Sri Aurobindo describes the process by which the habitual level of expression is burst so as to open up the growth and development that represents the next stage for the being. “A highest Godward tension liberates the mind through an absolute seeing of knowledge, liberates the heart through an absolute love and delight, liberates the whole existence through an absolute concentration of will towards a greater existence. But the percussion and the delivering shock come by the touch of the Divine on our actual nature which directs the energy away from its normal limited separative action and objects towards the Eternal, Universal and Transcendent, orientates it towards the infinite and absolute Godhead. This truth of the dynamic omnipresence of the divine Power of being is the foundation of the theory of the Vibhuti.”

It takes the power of the sun to awaken the energy of life out of the earth, and it is the power of the Vibhuti to break through the shell of our ordinary existence and energize our hidden, latent and, in some cases, unexpected powers of consciousness. The intensity stirs those subjected to the Presence to strive, to break free of the limiting bonds of the ordinary life, to strive to realise something more and higher, to become that which they come to respect and adore.

Sri Aurobindo, Essays on the Gita, Second Series, Part I, Chapter 9, The Theory of the Vibhuti, pg. 357

The One Truth That Makes All Others Possible

The Gita has provided a basic understanding of the universal manifestation and the causes and reasons of its existence, with a view toward widening the viewpoint away from the narrow and limited mental framework of the normal human standpoint, to aid in the shifting of the view to a new vision and understanding based on the standpoint of the divine Being.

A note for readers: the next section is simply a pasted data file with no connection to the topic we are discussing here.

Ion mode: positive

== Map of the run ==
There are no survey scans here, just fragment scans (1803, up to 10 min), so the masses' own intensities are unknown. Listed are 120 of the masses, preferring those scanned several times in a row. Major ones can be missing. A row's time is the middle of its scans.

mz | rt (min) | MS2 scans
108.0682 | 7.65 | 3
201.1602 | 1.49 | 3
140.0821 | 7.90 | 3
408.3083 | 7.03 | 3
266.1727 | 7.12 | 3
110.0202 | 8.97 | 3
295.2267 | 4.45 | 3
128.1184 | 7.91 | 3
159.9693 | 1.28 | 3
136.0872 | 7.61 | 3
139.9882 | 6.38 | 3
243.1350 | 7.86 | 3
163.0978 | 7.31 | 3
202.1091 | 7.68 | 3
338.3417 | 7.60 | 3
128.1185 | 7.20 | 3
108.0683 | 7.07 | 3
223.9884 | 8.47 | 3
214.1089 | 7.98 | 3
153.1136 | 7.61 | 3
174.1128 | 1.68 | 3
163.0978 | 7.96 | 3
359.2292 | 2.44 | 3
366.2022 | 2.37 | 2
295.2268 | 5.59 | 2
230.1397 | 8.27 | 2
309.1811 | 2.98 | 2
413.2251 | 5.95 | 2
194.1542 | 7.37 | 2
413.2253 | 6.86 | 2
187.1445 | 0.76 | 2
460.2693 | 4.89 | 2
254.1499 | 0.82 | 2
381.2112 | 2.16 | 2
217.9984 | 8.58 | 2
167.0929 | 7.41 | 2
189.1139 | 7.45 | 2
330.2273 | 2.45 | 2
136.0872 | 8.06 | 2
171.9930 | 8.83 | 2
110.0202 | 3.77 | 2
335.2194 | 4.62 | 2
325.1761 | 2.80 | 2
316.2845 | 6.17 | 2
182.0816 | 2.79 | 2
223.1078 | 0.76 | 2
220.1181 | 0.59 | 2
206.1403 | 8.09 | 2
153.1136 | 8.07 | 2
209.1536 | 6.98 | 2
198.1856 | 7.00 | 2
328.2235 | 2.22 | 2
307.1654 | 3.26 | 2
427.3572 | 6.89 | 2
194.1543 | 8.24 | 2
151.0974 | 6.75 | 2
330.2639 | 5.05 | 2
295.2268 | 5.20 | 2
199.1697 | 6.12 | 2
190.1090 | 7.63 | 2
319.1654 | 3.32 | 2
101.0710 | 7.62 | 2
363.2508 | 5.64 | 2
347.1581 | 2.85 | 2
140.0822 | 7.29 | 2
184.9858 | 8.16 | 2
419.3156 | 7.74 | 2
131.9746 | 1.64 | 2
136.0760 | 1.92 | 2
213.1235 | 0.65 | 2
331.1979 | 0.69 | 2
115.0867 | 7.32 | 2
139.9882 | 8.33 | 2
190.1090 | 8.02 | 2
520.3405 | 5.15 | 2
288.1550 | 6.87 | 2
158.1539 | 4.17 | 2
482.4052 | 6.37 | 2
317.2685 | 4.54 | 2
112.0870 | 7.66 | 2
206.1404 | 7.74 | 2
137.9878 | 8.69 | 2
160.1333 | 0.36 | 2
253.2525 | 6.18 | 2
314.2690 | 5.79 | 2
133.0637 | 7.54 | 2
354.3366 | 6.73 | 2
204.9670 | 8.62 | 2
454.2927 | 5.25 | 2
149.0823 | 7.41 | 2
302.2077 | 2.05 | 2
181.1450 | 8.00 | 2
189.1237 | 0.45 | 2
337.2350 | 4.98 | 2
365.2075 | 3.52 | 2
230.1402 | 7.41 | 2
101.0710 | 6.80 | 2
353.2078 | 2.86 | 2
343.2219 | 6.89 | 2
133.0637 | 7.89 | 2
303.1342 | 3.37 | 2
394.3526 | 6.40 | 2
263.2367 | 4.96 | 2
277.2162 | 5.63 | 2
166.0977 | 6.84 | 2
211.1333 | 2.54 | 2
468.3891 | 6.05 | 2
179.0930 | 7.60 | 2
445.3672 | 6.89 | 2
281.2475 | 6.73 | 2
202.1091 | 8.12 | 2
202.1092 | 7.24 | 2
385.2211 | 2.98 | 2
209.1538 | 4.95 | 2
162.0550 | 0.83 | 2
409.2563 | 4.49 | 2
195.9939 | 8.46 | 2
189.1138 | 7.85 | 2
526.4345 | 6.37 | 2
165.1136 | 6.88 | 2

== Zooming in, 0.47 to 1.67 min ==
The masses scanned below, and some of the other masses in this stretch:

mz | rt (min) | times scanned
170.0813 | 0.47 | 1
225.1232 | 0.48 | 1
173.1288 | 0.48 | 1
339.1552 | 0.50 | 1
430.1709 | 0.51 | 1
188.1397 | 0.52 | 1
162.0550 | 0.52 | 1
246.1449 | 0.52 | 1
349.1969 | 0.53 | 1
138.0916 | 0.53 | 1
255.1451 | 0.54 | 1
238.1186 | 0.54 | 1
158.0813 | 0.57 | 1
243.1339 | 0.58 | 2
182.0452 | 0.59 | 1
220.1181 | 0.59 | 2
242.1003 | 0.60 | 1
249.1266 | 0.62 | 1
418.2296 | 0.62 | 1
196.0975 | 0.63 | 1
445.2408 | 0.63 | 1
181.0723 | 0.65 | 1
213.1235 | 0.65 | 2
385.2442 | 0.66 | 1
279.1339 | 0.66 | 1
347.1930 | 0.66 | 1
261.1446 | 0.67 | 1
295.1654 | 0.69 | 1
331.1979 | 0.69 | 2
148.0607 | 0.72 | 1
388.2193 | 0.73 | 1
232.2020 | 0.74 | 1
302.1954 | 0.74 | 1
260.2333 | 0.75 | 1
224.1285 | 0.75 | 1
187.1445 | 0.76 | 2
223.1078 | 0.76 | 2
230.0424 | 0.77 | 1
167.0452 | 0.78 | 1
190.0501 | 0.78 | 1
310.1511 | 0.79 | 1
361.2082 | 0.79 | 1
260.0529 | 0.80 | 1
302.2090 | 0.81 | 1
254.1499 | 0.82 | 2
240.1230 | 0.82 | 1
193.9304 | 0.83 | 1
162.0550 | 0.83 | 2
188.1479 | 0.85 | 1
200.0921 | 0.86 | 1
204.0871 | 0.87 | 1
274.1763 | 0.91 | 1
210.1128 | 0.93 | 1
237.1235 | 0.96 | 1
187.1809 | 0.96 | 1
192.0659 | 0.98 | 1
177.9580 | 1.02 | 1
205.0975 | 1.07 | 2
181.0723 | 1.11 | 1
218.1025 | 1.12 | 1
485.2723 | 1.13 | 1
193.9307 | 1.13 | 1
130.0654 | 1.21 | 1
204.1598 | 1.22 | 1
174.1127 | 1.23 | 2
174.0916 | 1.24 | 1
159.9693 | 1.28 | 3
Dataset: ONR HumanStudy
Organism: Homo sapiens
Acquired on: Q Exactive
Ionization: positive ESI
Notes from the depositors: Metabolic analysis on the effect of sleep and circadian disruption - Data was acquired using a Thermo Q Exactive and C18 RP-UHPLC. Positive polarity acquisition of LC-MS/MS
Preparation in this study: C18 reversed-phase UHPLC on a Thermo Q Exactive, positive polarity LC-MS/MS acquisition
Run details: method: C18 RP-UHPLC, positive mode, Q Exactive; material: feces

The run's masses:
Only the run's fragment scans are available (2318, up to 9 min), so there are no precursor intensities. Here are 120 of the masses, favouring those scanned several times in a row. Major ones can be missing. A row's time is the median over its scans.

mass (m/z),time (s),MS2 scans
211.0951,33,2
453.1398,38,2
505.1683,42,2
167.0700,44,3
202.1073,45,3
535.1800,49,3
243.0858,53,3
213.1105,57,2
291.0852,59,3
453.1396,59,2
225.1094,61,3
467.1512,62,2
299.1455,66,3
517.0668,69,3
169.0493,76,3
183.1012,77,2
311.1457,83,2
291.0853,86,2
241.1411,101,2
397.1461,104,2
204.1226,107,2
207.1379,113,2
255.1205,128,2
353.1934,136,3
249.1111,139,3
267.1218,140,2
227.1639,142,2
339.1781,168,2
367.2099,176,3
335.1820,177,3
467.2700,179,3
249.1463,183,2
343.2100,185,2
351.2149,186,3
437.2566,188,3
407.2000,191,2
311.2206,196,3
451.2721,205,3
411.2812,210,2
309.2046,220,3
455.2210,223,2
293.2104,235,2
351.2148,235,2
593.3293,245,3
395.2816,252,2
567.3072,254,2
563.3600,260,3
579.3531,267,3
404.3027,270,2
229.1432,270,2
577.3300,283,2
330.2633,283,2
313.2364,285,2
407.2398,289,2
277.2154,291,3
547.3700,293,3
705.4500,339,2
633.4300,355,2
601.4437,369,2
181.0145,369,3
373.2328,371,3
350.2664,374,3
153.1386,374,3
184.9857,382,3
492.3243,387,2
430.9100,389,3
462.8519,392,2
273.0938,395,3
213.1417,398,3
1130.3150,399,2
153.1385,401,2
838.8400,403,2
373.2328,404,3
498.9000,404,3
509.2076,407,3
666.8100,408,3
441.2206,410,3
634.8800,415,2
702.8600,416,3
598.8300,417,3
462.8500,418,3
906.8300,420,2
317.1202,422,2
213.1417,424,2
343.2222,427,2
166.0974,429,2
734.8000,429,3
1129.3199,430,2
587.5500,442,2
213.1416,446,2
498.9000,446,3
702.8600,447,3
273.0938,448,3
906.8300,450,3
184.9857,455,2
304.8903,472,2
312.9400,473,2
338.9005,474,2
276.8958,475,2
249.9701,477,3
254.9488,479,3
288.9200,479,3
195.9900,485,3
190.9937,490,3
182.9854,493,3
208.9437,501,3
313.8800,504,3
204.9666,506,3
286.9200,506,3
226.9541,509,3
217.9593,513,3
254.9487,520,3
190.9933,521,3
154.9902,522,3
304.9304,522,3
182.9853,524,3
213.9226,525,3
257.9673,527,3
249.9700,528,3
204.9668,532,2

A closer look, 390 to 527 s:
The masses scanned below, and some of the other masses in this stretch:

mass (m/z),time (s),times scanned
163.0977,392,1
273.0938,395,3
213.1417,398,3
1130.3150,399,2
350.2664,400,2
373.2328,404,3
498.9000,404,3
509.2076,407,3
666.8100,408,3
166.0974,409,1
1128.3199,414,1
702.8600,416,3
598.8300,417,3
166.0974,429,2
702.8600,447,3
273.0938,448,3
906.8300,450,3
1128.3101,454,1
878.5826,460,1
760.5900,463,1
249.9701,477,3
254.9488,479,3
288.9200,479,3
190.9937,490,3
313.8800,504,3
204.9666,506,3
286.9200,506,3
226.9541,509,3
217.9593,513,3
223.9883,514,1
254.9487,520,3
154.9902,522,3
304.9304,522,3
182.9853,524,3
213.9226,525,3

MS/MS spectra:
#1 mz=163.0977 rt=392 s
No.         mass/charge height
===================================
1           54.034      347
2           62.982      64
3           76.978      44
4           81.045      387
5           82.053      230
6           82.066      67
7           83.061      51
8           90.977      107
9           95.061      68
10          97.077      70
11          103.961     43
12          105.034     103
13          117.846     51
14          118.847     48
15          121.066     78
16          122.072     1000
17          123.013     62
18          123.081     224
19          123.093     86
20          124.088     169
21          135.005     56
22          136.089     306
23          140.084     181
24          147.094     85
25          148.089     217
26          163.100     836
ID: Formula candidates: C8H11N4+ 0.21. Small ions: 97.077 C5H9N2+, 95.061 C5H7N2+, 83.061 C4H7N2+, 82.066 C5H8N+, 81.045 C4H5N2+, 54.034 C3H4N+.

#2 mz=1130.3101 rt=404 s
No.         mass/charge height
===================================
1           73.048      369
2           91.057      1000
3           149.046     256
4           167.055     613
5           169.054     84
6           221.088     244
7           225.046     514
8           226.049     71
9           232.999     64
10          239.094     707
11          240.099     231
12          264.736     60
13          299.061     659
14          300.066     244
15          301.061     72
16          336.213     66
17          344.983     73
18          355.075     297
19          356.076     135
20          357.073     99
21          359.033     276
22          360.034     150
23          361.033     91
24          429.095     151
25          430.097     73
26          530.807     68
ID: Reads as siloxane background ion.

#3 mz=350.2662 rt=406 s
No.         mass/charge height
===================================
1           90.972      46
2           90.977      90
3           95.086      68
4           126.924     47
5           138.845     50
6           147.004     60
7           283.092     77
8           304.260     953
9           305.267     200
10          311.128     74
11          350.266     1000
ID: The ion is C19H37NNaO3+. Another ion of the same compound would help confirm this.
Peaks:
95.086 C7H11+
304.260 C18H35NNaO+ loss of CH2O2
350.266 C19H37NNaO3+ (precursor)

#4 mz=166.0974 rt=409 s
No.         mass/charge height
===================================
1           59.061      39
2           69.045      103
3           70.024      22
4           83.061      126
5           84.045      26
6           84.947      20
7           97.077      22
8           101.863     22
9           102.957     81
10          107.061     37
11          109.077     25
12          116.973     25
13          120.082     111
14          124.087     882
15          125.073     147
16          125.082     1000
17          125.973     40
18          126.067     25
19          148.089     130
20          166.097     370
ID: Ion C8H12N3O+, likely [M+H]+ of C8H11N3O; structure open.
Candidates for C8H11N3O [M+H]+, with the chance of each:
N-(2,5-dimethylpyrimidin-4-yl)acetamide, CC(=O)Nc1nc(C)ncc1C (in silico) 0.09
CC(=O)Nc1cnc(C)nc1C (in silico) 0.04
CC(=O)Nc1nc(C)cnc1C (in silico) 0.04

This standpoint leads the liberated soul to a new relationship with the creation. Sri Aurobindo describes this new way of seeing and understanding that opens up for the soul that has gained this realisation: “He will have first the knowledge of the unity of existence and the regarding eye of that knowledge. He will see all around him as souls and forms and powers of the one divine Being. Henceforward that vision will be the starting-point of all the inward and outward operations of his consciousness; it will be the fundamental seeing, the spiritual basis of all his actions. He will see all things and every creature living, moving and acting in the One, contained in the divine and eternal Existence. But he will also see that One as the Inhabitant in all, their Self, the essential Spirit within them without whose secret presence in their conscious nature they could not at all live, move or act and without whose will, power, sanction or sufferance not one of their movements at any moment would be in the least degree possible. Themselves too, their soul, mind, life and physical mould he will see only as a result of the power, will and force of this one Self and Spirit. All will be to him a becoming of this one universal Being. Their consciousness he will see to be derived entirely from its consciousness, their power and will to be drawn from and dependent on its power and will, their partial phenomenon of nature to be a resultant from is greater divine Nature, whether in the immediate actuality of things it strikes the mind as a manifestation or a disguise, a figure or a disfigurement of the Godhead. No untoward or bewildering appearance of things will in any smallest degree diminish or conflict with the completeness of this vision. It is the essential foundation of the greater consciousness into which he has arisen, it is the indispensable light that has opened around him and the one perfect way of seeing, the one Truth that makes all others possible.”

Sri Aurobindo, Essays on the Gita, Second Series, Part I, Chapter 9, The Theory of the Vibhuti, pp. 353-354